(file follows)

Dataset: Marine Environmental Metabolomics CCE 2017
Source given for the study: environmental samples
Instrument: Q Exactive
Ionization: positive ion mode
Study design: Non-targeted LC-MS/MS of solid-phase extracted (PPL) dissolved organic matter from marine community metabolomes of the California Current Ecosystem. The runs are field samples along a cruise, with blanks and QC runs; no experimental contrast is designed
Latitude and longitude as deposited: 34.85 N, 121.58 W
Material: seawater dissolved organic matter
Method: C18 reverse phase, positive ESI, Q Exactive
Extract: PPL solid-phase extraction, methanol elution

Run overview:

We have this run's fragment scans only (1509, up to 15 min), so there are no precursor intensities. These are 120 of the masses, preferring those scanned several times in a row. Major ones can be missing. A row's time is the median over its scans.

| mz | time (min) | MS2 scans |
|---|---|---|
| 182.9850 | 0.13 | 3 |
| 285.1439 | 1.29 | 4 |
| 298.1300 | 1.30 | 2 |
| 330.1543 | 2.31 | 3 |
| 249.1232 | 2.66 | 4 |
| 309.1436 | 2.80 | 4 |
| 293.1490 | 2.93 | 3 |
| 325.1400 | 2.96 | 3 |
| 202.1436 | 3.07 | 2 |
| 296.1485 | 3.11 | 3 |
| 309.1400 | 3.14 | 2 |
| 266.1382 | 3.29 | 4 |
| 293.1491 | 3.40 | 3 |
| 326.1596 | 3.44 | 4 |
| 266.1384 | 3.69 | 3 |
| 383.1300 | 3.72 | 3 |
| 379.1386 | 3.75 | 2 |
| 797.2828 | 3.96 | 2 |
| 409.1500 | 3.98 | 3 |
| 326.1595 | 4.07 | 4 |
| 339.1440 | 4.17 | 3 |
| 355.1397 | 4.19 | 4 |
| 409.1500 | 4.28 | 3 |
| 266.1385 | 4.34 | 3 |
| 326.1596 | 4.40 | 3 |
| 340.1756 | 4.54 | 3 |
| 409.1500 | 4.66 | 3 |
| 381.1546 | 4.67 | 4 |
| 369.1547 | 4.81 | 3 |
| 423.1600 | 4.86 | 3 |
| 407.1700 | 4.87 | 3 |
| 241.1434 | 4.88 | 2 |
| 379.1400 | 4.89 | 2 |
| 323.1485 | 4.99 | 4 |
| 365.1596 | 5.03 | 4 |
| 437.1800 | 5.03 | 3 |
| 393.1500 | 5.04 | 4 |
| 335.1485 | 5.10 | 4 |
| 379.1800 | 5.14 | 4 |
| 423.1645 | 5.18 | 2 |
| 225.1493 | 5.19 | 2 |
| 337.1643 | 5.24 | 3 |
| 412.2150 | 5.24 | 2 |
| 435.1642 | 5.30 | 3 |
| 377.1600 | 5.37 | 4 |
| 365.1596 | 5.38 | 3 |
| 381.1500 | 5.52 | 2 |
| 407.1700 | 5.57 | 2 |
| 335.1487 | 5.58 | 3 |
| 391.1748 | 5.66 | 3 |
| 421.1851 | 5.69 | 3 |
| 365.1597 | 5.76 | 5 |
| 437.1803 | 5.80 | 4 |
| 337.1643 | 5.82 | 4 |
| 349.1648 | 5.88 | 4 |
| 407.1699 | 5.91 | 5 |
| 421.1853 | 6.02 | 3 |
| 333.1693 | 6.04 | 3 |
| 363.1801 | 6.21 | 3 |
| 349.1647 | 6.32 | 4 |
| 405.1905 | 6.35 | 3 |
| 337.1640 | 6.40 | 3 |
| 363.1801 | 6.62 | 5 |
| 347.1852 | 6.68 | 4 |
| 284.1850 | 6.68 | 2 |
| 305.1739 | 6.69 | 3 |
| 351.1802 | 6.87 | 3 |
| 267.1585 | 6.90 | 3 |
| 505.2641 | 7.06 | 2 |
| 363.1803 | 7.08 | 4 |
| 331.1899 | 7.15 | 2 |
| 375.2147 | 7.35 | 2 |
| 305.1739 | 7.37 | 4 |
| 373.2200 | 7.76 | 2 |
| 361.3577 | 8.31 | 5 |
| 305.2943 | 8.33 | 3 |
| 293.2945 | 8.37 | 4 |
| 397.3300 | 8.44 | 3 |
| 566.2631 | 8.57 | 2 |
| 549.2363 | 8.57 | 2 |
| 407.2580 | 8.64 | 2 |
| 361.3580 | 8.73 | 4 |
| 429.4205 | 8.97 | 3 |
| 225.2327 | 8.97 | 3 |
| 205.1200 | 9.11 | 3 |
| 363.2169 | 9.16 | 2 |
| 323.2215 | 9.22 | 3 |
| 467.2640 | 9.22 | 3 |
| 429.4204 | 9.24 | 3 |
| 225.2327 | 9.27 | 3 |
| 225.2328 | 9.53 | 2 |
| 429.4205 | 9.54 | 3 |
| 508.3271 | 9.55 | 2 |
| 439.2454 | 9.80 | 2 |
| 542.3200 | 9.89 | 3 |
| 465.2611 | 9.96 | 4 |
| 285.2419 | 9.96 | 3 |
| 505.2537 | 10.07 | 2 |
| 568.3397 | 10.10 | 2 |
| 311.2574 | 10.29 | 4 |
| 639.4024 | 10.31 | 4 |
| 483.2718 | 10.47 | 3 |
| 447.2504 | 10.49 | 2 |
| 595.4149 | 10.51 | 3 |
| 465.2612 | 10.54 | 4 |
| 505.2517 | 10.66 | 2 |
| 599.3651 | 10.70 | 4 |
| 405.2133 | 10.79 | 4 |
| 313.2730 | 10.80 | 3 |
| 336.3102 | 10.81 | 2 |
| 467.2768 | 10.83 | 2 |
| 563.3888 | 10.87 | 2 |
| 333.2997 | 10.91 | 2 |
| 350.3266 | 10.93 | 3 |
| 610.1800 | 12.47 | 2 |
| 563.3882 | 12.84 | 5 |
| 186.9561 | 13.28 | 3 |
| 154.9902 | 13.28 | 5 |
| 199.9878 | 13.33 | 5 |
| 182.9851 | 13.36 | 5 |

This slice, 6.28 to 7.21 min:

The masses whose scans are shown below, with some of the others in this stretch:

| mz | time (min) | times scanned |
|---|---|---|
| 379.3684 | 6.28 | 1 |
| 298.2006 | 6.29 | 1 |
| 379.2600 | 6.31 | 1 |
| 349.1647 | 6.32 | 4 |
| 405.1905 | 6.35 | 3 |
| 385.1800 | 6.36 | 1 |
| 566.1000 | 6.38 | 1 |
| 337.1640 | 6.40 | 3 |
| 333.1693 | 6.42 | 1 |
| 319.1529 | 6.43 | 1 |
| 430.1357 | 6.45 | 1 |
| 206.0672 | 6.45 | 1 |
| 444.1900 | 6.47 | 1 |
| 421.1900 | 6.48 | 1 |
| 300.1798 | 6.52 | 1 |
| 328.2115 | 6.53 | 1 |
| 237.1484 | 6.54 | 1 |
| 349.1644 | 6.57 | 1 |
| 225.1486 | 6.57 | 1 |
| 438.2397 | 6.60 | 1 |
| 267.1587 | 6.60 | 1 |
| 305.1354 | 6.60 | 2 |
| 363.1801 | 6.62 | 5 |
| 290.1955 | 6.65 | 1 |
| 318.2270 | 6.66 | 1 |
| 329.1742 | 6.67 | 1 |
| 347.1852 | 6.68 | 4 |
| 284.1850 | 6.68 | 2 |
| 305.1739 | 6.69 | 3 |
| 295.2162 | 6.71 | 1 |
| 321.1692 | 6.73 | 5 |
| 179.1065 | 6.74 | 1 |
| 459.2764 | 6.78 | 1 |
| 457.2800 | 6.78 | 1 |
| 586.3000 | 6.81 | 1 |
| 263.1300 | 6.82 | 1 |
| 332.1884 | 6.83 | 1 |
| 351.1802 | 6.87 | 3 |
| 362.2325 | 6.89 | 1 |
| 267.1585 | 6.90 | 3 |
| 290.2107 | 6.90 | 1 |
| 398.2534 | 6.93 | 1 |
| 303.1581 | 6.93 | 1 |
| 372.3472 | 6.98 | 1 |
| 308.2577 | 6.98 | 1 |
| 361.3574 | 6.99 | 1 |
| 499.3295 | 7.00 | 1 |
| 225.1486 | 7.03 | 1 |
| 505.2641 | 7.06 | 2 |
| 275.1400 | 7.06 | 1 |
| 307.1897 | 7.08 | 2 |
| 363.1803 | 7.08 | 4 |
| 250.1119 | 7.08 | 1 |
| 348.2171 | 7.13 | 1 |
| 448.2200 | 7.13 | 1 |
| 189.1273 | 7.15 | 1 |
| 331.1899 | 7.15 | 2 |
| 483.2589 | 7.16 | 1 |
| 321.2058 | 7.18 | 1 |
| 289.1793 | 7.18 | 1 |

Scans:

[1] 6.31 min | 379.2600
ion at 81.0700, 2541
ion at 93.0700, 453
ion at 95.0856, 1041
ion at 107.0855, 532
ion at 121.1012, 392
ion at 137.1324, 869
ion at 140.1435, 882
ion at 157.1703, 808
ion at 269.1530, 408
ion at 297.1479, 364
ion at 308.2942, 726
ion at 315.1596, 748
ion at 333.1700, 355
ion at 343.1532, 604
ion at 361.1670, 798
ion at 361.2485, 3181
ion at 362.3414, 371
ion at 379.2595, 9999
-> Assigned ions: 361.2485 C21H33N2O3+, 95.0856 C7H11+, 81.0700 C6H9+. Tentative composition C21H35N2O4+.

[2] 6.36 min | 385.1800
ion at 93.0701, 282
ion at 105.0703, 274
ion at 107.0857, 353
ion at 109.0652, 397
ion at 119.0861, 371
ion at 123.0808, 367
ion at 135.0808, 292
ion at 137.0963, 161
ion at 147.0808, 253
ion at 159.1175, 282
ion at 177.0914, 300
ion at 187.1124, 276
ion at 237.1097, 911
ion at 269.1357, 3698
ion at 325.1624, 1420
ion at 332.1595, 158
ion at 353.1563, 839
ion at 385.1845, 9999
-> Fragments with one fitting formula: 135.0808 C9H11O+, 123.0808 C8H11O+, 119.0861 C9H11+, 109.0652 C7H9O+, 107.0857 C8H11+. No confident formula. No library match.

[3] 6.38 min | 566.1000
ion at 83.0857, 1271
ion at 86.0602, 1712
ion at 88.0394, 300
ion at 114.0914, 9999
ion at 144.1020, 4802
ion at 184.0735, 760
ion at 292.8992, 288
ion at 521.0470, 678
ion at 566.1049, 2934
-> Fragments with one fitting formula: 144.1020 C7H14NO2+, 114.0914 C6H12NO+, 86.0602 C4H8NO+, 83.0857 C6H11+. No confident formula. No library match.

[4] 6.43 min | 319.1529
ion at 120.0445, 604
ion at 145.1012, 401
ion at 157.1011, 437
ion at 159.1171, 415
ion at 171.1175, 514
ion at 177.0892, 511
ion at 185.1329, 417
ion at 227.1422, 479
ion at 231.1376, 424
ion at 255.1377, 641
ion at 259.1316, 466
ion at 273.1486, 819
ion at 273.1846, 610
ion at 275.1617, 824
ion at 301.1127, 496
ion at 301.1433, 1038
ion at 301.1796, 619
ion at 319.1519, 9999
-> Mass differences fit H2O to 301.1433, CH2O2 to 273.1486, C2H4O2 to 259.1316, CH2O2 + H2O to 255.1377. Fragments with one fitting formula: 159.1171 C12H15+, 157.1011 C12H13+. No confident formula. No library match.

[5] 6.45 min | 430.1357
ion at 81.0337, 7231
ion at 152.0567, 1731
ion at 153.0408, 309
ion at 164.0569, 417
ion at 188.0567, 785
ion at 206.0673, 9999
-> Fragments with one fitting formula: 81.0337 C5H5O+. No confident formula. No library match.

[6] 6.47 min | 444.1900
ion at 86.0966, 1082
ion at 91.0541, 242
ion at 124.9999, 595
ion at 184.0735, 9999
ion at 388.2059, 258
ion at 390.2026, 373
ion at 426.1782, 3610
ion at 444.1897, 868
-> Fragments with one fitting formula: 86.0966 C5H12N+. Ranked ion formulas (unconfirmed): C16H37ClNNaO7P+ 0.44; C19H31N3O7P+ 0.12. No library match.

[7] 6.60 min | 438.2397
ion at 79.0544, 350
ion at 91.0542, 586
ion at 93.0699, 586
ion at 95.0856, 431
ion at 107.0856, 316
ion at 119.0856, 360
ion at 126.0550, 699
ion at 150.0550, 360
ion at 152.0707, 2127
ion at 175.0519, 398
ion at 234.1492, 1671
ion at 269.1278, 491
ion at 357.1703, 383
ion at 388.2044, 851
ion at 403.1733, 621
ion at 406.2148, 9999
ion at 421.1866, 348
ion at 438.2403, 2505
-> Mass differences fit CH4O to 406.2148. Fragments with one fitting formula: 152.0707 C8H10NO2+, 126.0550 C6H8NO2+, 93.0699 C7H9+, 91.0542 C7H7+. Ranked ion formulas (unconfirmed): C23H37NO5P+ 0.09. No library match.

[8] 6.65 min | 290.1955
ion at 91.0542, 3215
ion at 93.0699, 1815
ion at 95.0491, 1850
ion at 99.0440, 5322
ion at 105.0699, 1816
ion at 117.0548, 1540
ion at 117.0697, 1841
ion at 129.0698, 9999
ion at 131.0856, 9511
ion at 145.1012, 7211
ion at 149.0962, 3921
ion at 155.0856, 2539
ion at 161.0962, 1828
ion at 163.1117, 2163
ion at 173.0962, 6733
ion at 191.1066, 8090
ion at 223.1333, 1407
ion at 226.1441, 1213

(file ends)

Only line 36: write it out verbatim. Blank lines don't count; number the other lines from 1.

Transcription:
| 409.1500 | 4.28 | 3 |